There are those who are squarely in the print book camp. They are die-hard fans of the printed page and in most cases they loathe the e-book craze. And then there are the gadget guys and gals who love their e-readers. The very idea that they can download books from the internet from virtually anywhere at any time of the day sets their head spinning with sheer delight. The two methods of reading are separated by a great chasm of technology, but will that always be the case? What if a blank book with hundreds of pages of blank electronic paper could digitally morph into the book of your choice? Could e-books of the future look like the print books of today?
The object in your hands looks and feels like a book. The pages feel like paper. You flip through them, and all the words are there waiting for you; there's no waiting for a screen to refresh. The object might even be made, with a judicious dash of library-scented accord from my favorite perfume shop, to smell like the books you grew up with. You can make notes on the pages if you wish, provided you use the special digital pen attached by means of a thin ribbon to the spine.
The duo who brought you Shaun of the Dead and Hot Fuzz are back with a new comedy called Paul. Simon Pegg and Nick Frost have been friends since 1993, and they've acted together plenty of times, but they've never written together before. They decided to put their science fiction geek credentials to good use and write the space alien send off. What they found is that being writing partners is different from being friends.
"It's very hard writing collaboratively," says Pegg. "When you have three ideas in a row which your partner has gone, 'Eh, I dunno,' you start to feel that it's personal." Frost jumps in: "Why do you hate me?" "Why aren't I allowed to have an idea?" continues Pegg. "The next thing you wanna do is just have an idea cause you haven't had an idea in 20 minutes. Even if it's not very good, and then you get annoyed at yourself for being petty and then there's 10 minutes of [cursing]." "Then someone will say, 'Cuppa tea?'" says Frost.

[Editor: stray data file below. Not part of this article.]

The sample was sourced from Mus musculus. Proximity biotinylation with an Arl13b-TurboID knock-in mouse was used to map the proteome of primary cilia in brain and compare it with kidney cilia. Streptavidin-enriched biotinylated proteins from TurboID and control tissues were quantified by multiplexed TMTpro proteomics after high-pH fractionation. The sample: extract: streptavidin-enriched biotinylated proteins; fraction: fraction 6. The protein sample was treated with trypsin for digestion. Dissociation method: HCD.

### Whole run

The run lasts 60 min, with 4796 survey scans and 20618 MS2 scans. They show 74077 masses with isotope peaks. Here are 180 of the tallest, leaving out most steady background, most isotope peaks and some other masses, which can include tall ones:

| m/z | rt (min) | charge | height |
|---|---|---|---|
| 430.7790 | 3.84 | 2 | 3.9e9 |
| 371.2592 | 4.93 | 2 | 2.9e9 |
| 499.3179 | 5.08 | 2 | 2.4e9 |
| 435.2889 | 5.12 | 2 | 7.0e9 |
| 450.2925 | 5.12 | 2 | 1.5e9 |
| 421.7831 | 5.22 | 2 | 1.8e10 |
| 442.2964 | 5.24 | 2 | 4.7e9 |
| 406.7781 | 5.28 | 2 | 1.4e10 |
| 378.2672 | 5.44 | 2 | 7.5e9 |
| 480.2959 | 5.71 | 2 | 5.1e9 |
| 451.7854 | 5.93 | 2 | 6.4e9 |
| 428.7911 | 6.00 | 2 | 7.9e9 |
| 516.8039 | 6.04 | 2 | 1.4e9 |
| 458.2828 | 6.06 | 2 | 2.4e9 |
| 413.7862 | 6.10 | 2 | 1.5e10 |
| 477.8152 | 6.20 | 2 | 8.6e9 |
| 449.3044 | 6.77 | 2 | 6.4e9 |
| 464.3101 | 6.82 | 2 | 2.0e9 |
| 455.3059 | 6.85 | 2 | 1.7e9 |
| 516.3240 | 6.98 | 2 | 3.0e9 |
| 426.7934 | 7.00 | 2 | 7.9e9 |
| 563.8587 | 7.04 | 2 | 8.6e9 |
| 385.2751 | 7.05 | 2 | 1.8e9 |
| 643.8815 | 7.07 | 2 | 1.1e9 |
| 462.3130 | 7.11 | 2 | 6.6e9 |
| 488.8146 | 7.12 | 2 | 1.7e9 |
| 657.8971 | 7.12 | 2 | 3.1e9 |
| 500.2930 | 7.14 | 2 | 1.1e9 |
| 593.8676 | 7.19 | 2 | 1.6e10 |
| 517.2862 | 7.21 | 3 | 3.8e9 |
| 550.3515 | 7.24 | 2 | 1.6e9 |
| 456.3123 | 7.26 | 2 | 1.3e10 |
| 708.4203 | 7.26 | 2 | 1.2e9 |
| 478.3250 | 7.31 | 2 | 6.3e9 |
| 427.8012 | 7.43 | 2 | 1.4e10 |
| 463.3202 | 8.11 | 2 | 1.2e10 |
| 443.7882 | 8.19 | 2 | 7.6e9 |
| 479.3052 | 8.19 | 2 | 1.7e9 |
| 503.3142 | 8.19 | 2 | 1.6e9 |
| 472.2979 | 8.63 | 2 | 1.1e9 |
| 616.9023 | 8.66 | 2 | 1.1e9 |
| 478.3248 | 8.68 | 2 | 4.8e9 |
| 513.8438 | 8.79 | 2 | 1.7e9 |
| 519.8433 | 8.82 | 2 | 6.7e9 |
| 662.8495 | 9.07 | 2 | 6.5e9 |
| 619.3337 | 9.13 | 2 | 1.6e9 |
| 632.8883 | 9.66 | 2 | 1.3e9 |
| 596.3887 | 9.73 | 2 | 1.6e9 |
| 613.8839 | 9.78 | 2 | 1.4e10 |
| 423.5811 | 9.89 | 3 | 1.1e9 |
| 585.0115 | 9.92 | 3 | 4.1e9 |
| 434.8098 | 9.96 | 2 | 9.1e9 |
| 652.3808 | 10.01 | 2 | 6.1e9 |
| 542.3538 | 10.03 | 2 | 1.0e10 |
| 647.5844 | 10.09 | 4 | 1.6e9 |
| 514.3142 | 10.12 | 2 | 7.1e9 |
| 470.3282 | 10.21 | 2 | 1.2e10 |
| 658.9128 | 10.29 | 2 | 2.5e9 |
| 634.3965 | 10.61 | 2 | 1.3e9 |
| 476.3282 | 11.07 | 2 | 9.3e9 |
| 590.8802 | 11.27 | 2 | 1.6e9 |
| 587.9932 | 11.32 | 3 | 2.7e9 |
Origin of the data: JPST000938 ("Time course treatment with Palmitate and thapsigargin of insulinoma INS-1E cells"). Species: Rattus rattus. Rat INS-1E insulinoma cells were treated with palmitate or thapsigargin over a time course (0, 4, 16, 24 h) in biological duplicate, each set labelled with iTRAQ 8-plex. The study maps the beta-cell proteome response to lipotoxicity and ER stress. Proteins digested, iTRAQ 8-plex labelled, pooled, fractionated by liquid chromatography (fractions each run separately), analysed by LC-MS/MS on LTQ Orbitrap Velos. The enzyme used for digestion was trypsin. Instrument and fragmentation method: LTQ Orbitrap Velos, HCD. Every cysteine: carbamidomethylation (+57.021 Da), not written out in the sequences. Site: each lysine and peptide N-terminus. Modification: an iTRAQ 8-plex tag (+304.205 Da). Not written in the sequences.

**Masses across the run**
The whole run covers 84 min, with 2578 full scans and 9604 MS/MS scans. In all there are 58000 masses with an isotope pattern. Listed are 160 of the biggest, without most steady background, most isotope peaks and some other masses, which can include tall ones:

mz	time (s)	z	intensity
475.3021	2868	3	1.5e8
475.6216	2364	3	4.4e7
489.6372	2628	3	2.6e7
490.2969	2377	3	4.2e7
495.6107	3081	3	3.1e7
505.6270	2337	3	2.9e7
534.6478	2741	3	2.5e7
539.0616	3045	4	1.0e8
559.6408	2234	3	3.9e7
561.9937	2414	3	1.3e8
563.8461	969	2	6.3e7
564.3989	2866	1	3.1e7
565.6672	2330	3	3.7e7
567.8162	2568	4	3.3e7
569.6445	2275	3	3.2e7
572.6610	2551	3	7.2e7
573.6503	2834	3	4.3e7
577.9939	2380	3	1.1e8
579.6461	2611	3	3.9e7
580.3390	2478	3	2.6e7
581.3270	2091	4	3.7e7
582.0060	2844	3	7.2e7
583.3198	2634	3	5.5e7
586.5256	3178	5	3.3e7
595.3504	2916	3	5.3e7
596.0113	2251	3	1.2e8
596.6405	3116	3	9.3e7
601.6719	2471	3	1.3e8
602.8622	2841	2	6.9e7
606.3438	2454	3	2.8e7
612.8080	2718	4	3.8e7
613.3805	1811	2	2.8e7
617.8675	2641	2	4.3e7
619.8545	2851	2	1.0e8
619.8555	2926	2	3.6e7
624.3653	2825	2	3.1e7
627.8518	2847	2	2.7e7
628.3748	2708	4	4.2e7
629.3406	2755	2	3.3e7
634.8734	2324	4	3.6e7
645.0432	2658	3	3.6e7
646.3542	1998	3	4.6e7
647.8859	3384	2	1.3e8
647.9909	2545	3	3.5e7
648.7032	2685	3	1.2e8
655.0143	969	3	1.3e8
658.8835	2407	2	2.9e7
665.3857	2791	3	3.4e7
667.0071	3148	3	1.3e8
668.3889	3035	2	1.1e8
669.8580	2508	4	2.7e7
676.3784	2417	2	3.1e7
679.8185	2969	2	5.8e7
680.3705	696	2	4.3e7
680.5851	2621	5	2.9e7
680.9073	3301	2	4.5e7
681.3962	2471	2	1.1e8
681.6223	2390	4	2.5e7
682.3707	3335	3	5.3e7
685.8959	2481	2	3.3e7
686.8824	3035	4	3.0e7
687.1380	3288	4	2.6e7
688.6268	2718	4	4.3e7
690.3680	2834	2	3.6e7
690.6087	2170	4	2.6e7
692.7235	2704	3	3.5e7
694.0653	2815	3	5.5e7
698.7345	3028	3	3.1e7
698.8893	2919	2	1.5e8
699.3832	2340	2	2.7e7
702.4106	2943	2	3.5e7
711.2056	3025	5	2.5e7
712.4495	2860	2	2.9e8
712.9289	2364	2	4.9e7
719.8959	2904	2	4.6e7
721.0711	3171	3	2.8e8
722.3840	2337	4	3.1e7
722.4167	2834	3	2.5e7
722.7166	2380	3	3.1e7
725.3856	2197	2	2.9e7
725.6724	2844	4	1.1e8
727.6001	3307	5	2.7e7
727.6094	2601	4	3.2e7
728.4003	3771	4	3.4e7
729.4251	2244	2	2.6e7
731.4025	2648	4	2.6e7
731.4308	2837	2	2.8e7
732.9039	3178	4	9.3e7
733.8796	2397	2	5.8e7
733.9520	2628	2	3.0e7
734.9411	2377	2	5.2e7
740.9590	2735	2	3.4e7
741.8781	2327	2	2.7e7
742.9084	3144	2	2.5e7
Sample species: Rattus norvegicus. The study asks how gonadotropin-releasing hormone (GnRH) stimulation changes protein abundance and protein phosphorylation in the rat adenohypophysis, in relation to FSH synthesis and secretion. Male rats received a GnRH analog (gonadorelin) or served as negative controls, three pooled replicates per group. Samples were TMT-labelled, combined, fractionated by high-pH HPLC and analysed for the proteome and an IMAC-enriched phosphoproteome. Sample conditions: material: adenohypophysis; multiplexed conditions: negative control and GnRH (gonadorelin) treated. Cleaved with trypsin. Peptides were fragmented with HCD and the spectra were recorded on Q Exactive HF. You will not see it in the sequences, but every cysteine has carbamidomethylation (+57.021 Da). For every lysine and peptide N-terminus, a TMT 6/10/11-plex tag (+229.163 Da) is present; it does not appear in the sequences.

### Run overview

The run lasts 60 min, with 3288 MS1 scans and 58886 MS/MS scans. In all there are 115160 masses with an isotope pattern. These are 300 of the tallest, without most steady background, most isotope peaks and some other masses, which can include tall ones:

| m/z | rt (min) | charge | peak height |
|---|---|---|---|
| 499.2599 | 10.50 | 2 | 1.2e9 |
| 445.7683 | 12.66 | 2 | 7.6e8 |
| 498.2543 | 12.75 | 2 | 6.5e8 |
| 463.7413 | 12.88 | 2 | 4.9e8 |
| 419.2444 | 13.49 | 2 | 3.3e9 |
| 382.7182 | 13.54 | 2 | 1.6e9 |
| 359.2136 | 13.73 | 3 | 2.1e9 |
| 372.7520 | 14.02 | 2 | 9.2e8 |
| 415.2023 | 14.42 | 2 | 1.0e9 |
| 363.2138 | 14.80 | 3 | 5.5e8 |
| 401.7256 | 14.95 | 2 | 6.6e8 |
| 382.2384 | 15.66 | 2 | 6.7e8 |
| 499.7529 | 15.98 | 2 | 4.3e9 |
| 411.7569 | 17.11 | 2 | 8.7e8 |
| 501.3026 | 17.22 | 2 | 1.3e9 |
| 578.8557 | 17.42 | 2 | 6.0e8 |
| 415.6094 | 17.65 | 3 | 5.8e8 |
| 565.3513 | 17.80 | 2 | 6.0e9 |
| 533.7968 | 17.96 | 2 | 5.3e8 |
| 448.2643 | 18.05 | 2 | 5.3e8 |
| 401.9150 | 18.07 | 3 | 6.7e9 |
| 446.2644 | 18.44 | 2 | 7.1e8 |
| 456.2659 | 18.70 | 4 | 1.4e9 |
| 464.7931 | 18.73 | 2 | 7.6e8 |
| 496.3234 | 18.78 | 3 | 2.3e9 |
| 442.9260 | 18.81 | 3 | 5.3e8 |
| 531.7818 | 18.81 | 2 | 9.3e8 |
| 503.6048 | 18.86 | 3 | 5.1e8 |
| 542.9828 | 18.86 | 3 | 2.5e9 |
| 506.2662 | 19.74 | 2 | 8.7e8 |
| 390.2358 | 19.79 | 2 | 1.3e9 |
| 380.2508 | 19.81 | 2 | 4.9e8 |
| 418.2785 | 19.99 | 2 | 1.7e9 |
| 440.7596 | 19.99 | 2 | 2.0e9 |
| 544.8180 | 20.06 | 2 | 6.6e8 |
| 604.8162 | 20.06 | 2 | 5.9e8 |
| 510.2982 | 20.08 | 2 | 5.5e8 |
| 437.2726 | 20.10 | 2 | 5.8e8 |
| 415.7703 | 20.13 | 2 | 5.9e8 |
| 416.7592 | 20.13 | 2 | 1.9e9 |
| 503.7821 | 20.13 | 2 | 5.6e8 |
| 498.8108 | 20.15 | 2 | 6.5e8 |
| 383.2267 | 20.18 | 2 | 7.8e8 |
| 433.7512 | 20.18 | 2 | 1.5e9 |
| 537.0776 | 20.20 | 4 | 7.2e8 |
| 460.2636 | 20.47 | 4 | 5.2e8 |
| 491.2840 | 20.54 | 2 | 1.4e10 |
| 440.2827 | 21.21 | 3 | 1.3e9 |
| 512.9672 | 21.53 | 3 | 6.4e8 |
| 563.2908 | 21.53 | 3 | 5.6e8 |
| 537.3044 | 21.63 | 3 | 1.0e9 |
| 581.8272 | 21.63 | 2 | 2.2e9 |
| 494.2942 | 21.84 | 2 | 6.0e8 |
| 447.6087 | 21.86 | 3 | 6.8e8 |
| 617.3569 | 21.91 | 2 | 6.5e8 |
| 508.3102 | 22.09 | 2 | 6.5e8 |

At one time, the music of Bach, Beethoven and Brahms was the popular music of the time. In essence, they were pop stars. Today, our pop stars look quite a bit different. They wear crazy clothes. Sport crazy hairdos...okay, so maybe they're not that different. But music has changed, and the pop music of yesteryear is now the classical music of our time. They are of two different worlds and never the twain shall meet...not so fast. Alessandro Striggio's 1566 mass has hit the charts in the U.K.
Several years ago, the work, Missa sopra Ecco sì beato giorno, was rediscovered in the Bibliothèque Nationale in Paris, where it had been miscatalogued. In 2007, it was given its first modern performance at London's BBC Proms. Now, a new recording of the work has made its debut on the pop charts at number 68, beating the likes of Bon Jovi, George Harrison and Eminem.